To ensure an appropriate understanding of this law various updates will be included with discussion of this act.

Classification of controlled substances

Besides over the counter medications (OTC) such as aspirin and ibuprofen, behind the counter medications (BTC) such as Allegra-D (fexofenadine with pseudoephedrine), and prescription medications (Rx legend) such as amoxicillin and digoxin, there is another group of medications to be concerned with called controlled substances.

Controlled substances are medications with further restrictions due to abuse potential. There are 5 schedules of controlled substances with various prescribing guidelines based on abuse potential counter balanced by potential medicinal benefit as determined by the Drug Enforcement Administration and individual state legislative branches. The DEA is provided with this authority by the Controlled Substances Act. Below is a brief explanation of the schedules along with example medications.

Schedule I (CI)

  • Characteristics:
    • Unaccepted medical use.
    • Highest potential for abuse.
    • Not available by a prescription.
  • Examples:
    • LSD
    • heroin
    • Quaaludes (methaqualone)

Schedule II (CII)

  • Characteristics:
    • High potential for abuse or misuse.
    • Sufficient medicinal use to justify availability as a prescription.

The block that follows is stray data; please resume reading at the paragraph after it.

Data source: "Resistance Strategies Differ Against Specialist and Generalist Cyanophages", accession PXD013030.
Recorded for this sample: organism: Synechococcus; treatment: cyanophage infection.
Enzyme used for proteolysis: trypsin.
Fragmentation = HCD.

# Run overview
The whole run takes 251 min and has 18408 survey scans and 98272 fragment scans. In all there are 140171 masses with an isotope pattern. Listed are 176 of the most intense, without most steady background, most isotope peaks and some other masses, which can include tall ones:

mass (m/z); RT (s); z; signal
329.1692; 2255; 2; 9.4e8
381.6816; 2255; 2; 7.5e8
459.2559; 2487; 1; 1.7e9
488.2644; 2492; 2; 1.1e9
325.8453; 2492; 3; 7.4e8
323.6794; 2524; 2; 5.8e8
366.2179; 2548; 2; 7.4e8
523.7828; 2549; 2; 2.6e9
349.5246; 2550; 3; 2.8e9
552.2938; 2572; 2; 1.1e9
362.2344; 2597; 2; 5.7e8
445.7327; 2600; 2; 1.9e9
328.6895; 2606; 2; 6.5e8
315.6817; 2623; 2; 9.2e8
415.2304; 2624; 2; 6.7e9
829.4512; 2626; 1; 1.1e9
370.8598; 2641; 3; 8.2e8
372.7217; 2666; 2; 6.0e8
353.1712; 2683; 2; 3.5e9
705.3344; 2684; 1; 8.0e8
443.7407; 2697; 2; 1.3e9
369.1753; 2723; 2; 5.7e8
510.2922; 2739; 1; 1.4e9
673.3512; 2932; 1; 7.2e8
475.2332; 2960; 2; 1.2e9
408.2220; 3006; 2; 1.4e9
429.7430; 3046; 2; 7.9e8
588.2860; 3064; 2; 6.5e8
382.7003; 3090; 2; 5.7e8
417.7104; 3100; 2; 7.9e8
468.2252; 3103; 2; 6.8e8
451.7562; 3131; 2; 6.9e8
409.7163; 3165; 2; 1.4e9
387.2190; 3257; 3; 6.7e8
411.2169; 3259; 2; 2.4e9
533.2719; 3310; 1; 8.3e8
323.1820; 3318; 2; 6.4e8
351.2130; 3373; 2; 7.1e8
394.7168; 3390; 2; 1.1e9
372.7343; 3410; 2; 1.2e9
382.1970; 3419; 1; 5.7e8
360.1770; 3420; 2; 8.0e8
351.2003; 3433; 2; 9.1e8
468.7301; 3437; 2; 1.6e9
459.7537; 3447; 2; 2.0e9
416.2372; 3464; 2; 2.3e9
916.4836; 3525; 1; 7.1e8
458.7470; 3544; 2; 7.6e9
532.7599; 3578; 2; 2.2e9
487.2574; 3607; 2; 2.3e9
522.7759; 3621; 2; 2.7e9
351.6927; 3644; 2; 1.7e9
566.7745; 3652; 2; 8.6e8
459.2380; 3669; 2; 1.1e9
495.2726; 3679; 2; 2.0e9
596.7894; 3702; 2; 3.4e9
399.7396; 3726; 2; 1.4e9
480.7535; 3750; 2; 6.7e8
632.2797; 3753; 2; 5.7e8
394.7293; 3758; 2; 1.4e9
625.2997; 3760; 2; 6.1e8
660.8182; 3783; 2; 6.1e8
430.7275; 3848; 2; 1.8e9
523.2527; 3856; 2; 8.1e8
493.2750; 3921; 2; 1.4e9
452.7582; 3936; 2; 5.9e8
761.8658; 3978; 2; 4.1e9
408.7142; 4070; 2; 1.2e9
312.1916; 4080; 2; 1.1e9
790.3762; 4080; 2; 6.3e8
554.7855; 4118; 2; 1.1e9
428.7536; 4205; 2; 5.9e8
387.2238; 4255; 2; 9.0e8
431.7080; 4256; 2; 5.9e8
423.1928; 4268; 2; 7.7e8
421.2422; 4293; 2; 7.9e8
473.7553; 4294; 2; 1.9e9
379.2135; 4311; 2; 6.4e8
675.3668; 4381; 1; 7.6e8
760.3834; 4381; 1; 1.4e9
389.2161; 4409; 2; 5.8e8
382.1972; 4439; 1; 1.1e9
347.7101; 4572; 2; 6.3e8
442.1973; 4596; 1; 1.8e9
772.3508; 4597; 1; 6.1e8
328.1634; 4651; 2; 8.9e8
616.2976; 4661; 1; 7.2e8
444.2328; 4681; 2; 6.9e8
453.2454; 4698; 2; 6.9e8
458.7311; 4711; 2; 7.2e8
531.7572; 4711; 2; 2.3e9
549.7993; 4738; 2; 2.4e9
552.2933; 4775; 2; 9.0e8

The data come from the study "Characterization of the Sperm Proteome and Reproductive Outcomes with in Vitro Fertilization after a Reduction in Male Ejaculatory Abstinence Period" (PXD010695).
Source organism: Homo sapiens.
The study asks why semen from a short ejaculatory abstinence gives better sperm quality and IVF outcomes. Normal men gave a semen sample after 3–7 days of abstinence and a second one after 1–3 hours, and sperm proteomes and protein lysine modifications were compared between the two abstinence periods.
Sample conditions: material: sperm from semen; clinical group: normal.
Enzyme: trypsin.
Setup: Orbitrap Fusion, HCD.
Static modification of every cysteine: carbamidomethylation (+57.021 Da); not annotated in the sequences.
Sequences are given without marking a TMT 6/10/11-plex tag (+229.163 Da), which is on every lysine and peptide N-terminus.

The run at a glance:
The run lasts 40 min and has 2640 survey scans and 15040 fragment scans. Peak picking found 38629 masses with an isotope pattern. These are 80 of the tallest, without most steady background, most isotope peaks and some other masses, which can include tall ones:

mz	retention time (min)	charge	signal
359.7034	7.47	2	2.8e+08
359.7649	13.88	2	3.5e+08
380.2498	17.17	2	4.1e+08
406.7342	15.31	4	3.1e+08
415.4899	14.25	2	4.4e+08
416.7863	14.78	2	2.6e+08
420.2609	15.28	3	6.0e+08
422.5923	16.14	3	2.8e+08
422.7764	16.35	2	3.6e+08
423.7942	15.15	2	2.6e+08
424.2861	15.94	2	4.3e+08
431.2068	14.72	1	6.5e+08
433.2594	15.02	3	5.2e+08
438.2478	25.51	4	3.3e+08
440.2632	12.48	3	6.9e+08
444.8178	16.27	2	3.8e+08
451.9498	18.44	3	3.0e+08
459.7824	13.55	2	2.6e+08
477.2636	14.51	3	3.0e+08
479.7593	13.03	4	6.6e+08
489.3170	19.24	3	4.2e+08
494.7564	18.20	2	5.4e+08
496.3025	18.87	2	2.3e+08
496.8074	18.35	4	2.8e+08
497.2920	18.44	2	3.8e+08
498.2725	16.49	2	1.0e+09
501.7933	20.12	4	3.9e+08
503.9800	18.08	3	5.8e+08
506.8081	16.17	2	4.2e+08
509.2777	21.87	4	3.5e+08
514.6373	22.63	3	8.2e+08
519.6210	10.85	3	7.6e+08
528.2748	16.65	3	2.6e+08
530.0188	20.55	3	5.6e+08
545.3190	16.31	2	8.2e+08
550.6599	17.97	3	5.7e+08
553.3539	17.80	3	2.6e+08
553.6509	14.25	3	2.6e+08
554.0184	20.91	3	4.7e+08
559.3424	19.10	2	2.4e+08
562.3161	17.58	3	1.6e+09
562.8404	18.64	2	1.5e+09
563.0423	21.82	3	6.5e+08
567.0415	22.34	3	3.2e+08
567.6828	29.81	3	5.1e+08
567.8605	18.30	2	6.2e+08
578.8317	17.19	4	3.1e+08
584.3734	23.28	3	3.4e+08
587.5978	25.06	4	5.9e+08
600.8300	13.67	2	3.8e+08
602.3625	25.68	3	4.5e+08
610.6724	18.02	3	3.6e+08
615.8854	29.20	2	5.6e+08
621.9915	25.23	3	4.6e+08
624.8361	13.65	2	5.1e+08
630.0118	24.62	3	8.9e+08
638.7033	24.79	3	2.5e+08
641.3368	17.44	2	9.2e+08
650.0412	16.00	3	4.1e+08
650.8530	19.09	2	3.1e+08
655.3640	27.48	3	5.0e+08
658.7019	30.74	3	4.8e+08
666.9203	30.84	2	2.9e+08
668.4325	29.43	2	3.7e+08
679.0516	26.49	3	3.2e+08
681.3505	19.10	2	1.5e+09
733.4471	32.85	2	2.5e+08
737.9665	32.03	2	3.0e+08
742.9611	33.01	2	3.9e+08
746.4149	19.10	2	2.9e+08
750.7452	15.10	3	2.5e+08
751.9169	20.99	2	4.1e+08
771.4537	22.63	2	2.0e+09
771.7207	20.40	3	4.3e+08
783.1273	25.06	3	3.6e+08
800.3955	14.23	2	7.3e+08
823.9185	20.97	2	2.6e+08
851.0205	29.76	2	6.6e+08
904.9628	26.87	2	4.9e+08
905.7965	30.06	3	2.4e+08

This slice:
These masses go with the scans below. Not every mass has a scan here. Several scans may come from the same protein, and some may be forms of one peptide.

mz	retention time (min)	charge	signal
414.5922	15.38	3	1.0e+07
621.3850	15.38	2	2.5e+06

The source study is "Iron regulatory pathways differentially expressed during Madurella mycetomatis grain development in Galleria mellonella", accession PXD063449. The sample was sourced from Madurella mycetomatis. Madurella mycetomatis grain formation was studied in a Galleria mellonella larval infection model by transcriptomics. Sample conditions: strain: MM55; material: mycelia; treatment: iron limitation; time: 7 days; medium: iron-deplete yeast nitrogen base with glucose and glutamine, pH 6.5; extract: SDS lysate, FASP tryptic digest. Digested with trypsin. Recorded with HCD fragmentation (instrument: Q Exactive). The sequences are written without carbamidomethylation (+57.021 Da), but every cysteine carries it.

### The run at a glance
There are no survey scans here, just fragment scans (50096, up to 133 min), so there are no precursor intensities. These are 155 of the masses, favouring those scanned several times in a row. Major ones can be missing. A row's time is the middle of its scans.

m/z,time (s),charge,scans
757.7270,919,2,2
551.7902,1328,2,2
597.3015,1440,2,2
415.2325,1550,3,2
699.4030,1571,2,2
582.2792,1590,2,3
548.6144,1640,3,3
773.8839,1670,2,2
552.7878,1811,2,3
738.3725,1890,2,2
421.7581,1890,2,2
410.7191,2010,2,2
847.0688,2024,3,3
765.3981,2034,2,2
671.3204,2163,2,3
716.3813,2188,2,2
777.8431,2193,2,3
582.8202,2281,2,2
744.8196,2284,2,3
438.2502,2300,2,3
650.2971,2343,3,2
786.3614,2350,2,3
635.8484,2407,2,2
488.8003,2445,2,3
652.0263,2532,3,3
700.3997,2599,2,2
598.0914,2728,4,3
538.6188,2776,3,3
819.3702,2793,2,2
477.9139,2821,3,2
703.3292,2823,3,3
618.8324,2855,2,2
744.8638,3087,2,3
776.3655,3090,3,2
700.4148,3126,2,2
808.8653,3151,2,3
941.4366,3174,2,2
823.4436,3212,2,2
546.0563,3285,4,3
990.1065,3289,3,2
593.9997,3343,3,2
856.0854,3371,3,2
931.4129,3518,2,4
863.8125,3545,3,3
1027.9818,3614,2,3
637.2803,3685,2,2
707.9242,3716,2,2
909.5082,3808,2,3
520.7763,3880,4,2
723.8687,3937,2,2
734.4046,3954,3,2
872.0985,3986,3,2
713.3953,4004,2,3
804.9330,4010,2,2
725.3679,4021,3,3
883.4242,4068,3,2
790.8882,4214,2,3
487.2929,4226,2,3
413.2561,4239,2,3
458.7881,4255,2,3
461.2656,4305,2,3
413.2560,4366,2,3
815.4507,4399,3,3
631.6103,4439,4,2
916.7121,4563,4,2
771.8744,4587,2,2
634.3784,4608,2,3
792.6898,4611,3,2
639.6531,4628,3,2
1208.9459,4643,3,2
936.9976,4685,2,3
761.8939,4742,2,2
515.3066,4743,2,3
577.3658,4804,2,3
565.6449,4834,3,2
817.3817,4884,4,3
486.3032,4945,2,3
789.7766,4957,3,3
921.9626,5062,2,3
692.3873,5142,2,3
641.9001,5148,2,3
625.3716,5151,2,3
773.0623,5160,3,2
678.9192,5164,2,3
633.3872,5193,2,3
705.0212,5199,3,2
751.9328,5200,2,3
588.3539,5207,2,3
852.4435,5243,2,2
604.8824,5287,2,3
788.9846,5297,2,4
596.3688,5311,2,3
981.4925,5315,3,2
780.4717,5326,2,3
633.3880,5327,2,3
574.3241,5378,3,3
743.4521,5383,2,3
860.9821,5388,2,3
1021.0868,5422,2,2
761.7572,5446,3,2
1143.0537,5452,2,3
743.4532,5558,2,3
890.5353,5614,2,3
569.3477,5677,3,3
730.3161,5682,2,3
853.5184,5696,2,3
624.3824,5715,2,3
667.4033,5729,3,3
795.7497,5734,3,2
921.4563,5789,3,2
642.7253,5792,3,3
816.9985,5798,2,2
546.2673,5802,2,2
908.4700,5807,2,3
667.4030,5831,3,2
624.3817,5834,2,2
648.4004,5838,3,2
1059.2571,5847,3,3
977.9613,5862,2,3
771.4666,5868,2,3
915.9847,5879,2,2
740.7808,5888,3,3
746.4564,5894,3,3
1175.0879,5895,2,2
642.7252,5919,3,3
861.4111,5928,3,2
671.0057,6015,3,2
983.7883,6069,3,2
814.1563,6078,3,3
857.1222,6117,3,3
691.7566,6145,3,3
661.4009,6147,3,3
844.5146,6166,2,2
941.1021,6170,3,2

• Examples:
    • oxycodone
    • morphine
    • amphetamines
    • Vicodin (hydrocodone bitartrate and acetaminophen)

Schedule III (CIII)

  • Characteristics:
    • Potential risk for abuse, misuse, and dependence.
  • Examples:
    • Suboxone (buprenorphine and naloxone)
    • AndroGel (testosterone)
    • Codeine when combined with acetaminophen or a cough suppressant in a solid dosage form (tablet, capsule, etc.).

Schedule IV (CIV)

  • Characteristics:
    • Low potential for abuse and limited risk of dependence.
  • Examples:
    • phenobarbital
    • benzodiazepines
    • other sedatives and hypnotics

Schedule V (CV)

  • Characteristics:
    • Low potential for abuse or misuse.
  • Examples:
    • Cough medicines that contain a limited amount of codeine.
    • Antidiarrheal medications that contain a limited amount of an opiate such as Lomotil (diphenoxylate and atropine).